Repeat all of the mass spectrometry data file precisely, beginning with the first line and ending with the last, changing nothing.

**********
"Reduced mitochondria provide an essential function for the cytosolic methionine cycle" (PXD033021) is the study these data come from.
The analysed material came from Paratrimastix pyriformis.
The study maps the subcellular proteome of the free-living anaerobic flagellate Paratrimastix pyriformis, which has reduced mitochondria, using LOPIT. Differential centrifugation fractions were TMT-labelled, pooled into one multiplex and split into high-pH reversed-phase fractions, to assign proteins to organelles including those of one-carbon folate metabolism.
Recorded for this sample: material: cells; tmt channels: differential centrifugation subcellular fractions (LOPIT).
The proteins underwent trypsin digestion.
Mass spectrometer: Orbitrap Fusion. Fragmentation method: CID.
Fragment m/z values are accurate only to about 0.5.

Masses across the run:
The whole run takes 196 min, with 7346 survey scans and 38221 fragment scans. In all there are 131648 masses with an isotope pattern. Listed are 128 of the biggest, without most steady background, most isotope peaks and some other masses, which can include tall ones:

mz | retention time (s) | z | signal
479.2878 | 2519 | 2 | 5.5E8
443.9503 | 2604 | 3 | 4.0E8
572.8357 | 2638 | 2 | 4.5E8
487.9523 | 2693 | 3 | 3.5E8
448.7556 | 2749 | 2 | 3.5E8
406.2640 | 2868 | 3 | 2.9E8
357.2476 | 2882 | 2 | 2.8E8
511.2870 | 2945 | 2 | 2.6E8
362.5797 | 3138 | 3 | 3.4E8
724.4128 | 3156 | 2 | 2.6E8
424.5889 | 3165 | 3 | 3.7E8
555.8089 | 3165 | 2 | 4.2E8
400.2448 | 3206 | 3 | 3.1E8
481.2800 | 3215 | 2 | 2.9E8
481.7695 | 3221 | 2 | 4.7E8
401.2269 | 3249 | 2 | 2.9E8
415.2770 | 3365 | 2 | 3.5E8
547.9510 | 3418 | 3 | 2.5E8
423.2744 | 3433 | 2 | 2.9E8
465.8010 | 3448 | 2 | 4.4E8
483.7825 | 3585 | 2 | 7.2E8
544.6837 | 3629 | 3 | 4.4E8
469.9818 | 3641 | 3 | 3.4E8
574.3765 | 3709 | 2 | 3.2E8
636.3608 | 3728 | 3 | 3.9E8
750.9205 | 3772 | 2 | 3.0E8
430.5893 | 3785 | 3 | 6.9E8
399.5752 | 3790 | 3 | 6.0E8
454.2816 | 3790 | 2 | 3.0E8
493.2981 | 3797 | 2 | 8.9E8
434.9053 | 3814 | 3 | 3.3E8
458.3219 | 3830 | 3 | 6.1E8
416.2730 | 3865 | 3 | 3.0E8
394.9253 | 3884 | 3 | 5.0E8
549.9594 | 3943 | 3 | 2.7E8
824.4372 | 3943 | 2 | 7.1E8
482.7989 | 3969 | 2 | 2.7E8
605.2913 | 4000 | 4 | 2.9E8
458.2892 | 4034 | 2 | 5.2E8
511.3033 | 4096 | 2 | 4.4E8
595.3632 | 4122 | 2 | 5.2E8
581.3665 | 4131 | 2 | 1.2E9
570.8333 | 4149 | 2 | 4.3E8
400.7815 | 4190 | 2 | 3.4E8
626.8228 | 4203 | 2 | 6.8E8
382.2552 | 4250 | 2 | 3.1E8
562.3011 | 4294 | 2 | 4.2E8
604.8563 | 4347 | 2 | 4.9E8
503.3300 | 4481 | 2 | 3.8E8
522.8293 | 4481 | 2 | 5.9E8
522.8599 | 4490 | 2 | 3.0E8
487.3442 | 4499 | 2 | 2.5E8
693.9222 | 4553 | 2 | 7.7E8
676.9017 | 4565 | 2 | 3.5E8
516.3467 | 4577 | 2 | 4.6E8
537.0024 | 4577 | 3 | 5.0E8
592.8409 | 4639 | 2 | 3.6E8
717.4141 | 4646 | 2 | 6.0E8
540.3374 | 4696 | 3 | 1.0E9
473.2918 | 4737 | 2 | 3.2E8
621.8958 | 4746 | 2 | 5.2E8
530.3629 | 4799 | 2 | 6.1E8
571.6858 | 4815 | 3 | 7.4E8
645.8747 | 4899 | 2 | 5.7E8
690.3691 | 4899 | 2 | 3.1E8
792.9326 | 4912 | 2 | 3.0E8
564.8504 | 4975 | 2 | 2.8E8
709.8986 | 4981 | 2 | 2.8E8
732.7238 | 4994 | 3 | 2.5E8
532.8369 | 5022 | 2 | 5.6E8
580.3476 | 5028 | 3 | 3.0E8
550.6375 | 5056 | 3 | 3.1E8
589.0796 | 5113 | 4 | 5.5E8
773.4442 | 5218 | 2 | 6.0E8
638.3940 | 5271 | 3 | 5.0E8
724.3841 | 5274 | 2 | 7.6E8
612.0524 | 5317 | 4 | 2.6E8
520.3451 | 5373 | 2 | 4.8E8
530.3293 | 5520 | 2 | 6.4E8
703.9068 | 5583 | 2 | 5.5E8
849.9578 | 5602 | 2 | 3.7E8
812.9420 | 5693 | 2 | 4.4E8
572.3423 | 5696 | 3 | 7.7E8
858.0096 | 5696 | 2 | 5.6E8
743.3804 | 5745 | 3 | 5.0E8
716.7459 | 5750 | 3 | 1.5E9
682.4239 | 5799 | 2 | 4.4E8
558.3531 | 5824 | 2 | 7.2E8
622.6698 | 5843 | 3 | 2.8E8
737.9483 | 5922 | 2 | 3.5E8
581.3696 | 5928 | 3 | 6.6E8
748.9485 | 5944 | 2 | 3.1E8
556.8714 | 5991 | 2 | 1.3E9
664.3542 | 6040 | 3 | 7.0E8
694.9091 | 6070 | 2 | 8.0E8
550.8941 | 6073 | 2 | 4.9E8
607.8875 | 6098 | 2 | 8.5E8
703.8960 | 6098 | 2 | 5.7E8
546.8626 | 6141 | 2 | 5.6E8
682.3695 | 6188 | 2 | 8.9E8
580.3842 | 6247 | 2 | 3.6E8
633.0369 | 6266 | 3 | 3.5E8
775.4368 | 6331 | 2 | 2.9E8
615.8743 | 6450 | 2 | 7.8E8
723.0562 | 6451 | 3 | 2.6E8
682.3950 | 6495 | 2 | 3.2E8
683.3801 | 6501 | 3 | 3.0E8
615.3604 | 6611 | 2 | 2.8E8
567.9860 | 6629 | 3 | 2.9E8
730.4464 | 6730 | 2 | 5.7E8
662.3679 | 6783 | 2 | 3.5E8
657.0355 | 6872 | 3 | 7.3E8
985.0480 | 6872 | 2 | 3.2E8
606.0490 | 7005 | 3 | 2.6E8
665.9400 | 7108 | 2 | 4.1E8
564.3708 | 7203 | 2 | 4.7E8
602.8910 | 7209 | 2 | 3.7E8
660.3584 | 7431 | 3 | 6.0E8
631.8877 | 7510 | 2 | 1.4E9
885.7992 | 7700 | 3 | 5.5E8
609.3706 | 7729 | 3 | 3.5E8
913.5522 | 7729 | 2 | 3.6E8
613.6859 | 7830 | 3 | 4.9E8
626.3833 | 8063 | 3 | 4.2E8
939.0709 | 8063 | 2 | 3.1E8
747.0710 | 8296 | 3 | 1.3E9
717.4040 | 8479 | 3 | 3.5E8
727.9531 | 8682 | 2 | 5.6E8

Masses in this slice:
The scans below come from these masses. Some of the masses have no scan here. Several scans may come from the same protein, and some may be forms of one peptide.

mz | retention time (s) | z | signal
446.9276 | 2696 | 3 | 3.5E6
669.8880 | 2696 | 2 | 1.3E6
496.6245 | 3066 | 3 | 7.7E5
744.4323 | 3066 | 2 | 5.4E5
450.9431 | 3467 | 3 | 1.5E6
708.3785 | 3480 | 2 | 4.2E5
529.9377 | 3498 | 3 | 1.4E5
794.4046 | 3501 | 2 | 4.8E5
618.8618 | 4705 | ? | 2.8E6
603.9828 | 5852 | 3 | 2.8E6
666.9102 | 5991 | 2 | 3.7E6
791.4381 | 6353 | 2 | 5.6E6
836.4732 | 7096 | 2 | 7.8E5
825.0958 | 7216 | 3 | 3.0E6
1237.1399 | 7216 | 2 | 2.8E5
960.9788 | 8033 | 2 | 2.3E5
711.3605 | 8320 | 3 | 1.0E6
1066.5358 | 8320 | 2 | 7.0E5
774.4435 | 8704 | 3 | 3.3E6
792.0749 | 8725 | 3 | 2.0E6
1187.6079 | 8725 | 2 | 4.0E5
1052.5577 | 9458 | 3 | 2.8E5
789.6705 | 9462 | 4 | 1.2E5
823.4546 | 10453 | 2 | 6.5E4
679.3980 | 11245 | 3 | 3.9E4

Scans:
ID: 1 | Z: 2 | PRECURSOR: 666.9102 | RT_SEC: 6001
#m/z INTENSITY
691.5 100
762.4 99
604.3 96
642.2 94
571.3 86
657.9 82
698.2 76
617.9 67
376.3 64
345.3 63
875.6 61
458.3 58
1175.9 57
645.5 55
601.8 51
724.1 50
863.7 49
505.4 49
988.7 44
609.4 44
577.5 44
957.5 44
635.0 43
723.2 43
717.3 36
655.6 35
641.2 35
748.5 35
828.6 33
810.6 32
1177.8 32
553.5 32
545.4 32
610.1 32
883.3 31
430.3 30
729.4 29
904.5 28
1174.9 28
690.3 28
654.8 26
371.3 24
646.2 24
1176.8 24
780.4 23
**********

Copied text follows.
"Reduced mitochondria provide an essential function for the cytosolic methionine cycle" (PXD033021) is the study these data come from.
The analysed material came from Paratrimastix pyriformis.
The study maps the subcellular proteome of the free-living anaerobic flagellate Paratrimastix pyriformis, which has reduced mitochondria, using LOPIT. Differential centrifugation fractions were TMT-labelled, pooled into one multiplex and split into high-pH reversed-phase fractions, to assign proteins to organelles including those of one-carbon folate metabolism.
Recorded for this sample: material: cells; tmt channels: differential centrifugation subcellular fractions (LOPIT).
The proteins underwent trypsin digestion.
Mass spectrometer: Orbitrap Fusion. Fragmentation method: CID.
Fragment m/z values are accurate only to about 0.5.

Masses across the run:
The whole run takes 196 min, with 7346 survey scans and 38221 fragment scans. In all there are 131648 masses with an isotope pattern. Listed are 128 of the biggest, without most steady background, most isotope peaks and some other masses, which can include tall ones:

mz | retention time (s) | z | signal
479.2878 | 2519 | 2 | 5.5E8
443.9503 | 2604 | 3 | 4.0E8
572.8357 | 2638 | 2 | 4.5E8
487.9523 | 2693 | 3 | 3.5E8
448.7556 | 2749 | 2 | 3.5E8
406.2640 | 2868 | 3 | 2.9E8
357.2476 | 2882 | 2 | 2.8E8
511.2870 | 2945 | 2 | 2.6E8
362.5797 | 3138 | 3 | 3.4E8
724.4128 | 3156 | 2 | 2.6E8
424.5889 | 3165 | 3 | 3.7E8
555.8089 | 3165 | 2 | 4.2E8
400.2448 | 3206 | 3 | 3.1E8
481.2800 | 3215 | 2 | 2.9E8
481.7695 | 3221 | 2 | 4.7E8
401.2269 | 3249 | 2 | 2.9E8
415.2770 | 3365 | 2 | 3.5E8
547.9510 | 3418 | 3 | 2.5E8
423.2744 | 3433 | 2 | 2.9E8
465.8010 | 3448 | 2 | 4.4E8
483.7825 | 3585 | 2 | 7.2E8
544.6837 | 3629 | 3 | 4.4E8
469.9818 | 3641 | 3 | 3.4E8
574.3765 | 3709 | 2 | 3.2E8
636.3608 | 3728 | 3 | 3.9E8
750.9205 | 3772 | 2 | 3.0E8
430.5893 | 3785 | 3 | 6.9E8
399.5752 | 3790 | 3 | 6.0E8
454.2816 | 3790 | 2 | 3.0E8
493.2981 | 3797 | 2 | 8.9E8
434.9053 | 3814 | 3 | 3.3E8
458.3219 | 3830 | 3 | 6.1E8
416.2730 | 3865 | 3 | 3.0E8
394.9253 | 3884 | 3 | 5.0E8
549.9594 | 3943 | 3 | 2.7E8
824.4372 | 3943 | 2 | 7.1E8
482.7989 | 3969 | 2 | 2.7E8
605.2913 | 4000 | 4 | 2.9E8
458.2892 | 4034 | 2 | 5.2E8
511.3033 | 4096 | 2 | 4.4E8
595.3632 | 4122 | 2 | 5.2E8
581.3665 | 4131 | 2 | 1.2E9
570.8333 | 4149 | 2 | 4.3E8
400.7815 | 4190 | 2 | 3.4E8
626.8228 | 4203 | 2 | 6.8E8
382.2552 | 4250 | 2 | 3.1E8
562.3011 | 4294 | 2 | 4.2E8
604.8563 | 4347 | 2 | 4.9E8
503.3300 | 4481 | 2 | 3.8E8
522.8293 | 4481 | 2 | 5.9E8
522.8599 | 4490 | 2 | 3.0E8
487.3442 | 4499 | 2 | 2.5E8
693.9222 | 4553 | 2 | 7.7E8
676.9017 | 4565 | 2 | 3.5E8
516.3467 | 4577 | 2 | 4.6E8
537.0024 | 4577 | 3 | 5.0E8
592.8409 | 4639 | 2 | 3.6E8
717.4141 | 4646 | 2 | 6.0E8
540.3374 | 4696 | 3 | 1.0E9
473.2918 | 4737 | 2 | 3.2E8
621.8958 | 4746 | 2 | 5.2E8
530.3629 | 4799 | 2 | 6.1E8
571.6858 | 4815 | 3 | 7.4E8
645.8747 | 4899 | 2 | 5.7E8
690.3691 | 4899 | 2 | 3.1E8
792.9326 | 4912 | 2 | 3.0E8
564.8504 | 4975 | 2 | 2.8E8
709.8986 | 4981 | 2 | 2.8E8
732.7238 | 4994 | 3 | 2.5E8
532.8369 | 5022 | 2 | 5.6E8
580.3476 | 5028 | 3 | 3.0E8
550.6375 | 5056 | 3 | 3.1E8
589.0796 | 5113 | 4 | 5.5E8
773.4442 | 5218 | 2 | 6.0E8
638.3940 | 5271 | 3 | 5.0E8
724.3841 | 5274 | 2 | 7.6E8
612.0524 | 5317 | 4 | 2.6E8
520.3451 | 5373 | 2 | 4.8E8
530.3293 | 5520 | 2 | 6.4E8
703.9068 | 5583 | 2 | 5.5E8
849.9578 | 5602 | 2 | 3.7E8
812.9420 | 5693 | 2 | 4.4E8
572.3423 | 5696 | 3 | 7.7E8
858.0096 | 5696 | 2 | 5.6E8
743.3804 | 5745 | 3 | 5.0E8
716.7459 | 5750 | 3 | 1.5E9
682.4239 | 5799 | 2 | 4.4E8
558.3531 | 5824 | 2 | 7.2E8
622.6698 | 5843 | 3 | 2.8E8
737.9483 | 5922 | 2 | 3.5E8
581.3696 | 5928 | 3 | 6.6E8
748.9485 | 5944 | 2 | 3.1E8
556.8714 | 5991 | 2 | 1.3E9
664.3542 | 6040 | 3 | 7.0E8
694.9091 | 6070 | 2 | 8.0E8
550.8941 | 6073 | 2 | 4.9E8
607.8875 | 6098 | 2 | 8.5E8
703.8960 | 6098 | 2 | 5.7E8
546.8626 | 6141 | 2 | 5.6E8
682.3695 | 6188 | 2 | 8.9E8
580.3842 | 6247 | 2 | 3.6E8
633.0369 | 6266 | 3 | 3.5E8
775.4368 | 6331 | 2 | 2.9E8
615.8743 | 6450 | 2 | 7.8E8
723.0562 | 6451 | 3 | 2.6E8
682.3950 | 6495 | 2 | 3.2E8
683.3801 | 6501 | 3 | 3.0E8
615.3604 | 6611 | 2 | 2.8E8
567.9860 | 6629 | 3 | 2.9E8
730.4464 | 6730 | 2 | 5.7E8
662.3679 | 6783 | 2 | 3.5E8
657.0355 | 6872 | 3 | 7.3E8
985.0480 | 6872 | 2 | 3.2E8
606.0490 | 7005 | 3 | 2.6E8
665.9400 | 7108 | 2 | 4.1E8
564.3708 | 7203 | 2 | 4.7E8
602.8910 | 7209 | 2 | 3.7E8
660.3584 | 7431 | 3 | 6.0E8
631.8877 | 7510 | 2 | 1.4E9
885.7992 | 7700 | 3 | 5.5E8
609.3706 | 7729 | 3 | 3.5E8
913.5522 | 7729 | 2 | 3.6E8
613.6859 | 7830 | 3 | 4.9E8
626.3833 | 8063 | 3 | 4.2E8
939.0709 | 8063 | 2 | 3.1E8
747.0710 | 8296 | 3 | 1.3E9
717.4040 | 8479 | 3 | 3.5E8
727.9531 | 8682 | 2 | 5.6E8

Masses in this slice:
The scans below come from these masses. Some of the masses have no scan here. Several scans may come from the same protein, and some may be forms of one peptide.

mz | retention time (s) | z | signal
446.9276 | 2696 | 3 | 3.5E6
669.8880 | 2696 | 2 | 1.3E6
496.6245 | 3066 | 3 | 7.7E5
744.4323 | 3066 | 2 | 5.4E5
450.9431 | 3467 | 3 | 1.5E6
708.3785 | 3480 | 2 | 4.2E5
529.9377 | 3498 | 3 | 1.4E5
794.4046 | 3501 | 2 | 4.8E5
618.8618 | 4705 | ? | 2.8E6
603.9828 | 5852 | 3 | 2.8E6
666.9102 | 5991 | 2 | 3.7E6
791.4381 | 6353 | 2 | 5.6E6
836.4732 | 7096 | 2 | 7.8E5
825.0958 | 7216 | 3 | 3.0E6
1237.1399 | 7216 | 2 | 2.8E5
960.9788 | 8033 | 2 | 2.3E5
711.3605 | 8320 | 3 | 1.0E6
1066.5358 | 8320 | 2 | 7.0E5
774.4435 | 8704 | 3 | 3.3E6
792.0749 | 8725 | 3 | 2.0E6
1187.6079 | 8725 | 2 | 4.0E5
1052.5577 | 9458 | 3 | 2.8E5
789.6705 | 9462 | 4 | 1.2E5
823.4546 | 10453 | 2 | 6.5E4
679.3980 | 11245 | 3 | 3.9E4

Scans:
ID: 1 | Z: 2 | PRECURSOR: 666.9102 | RT_SEC: 6001
#m/z INTENSITY
691.5 100
762.4 99
604.3 96
642.2 94
571.3 86
657.9 82
698.2 76
617.9 67
376.3 64
345.3 63
875.6 61
458.3 58
1175.9 57
645.5 55
601.8 51
724.1 50
863.7 49
505.4 49
988.7 44
609.4 44
577.5 44
957.5 44
635.0 43
723.2 43
717.3 36
655.6 35
641.2 35
748.5 35
828.6 33
810.6 32
1177.8 32
553.5 32
545.4 32
610.1 32
883.3 31
430.3 30
729.4 29
904.5 28
1174.9 28
690.3 28
654.8 26
371.3 24
646.2 24
1176.8 24
780.4 23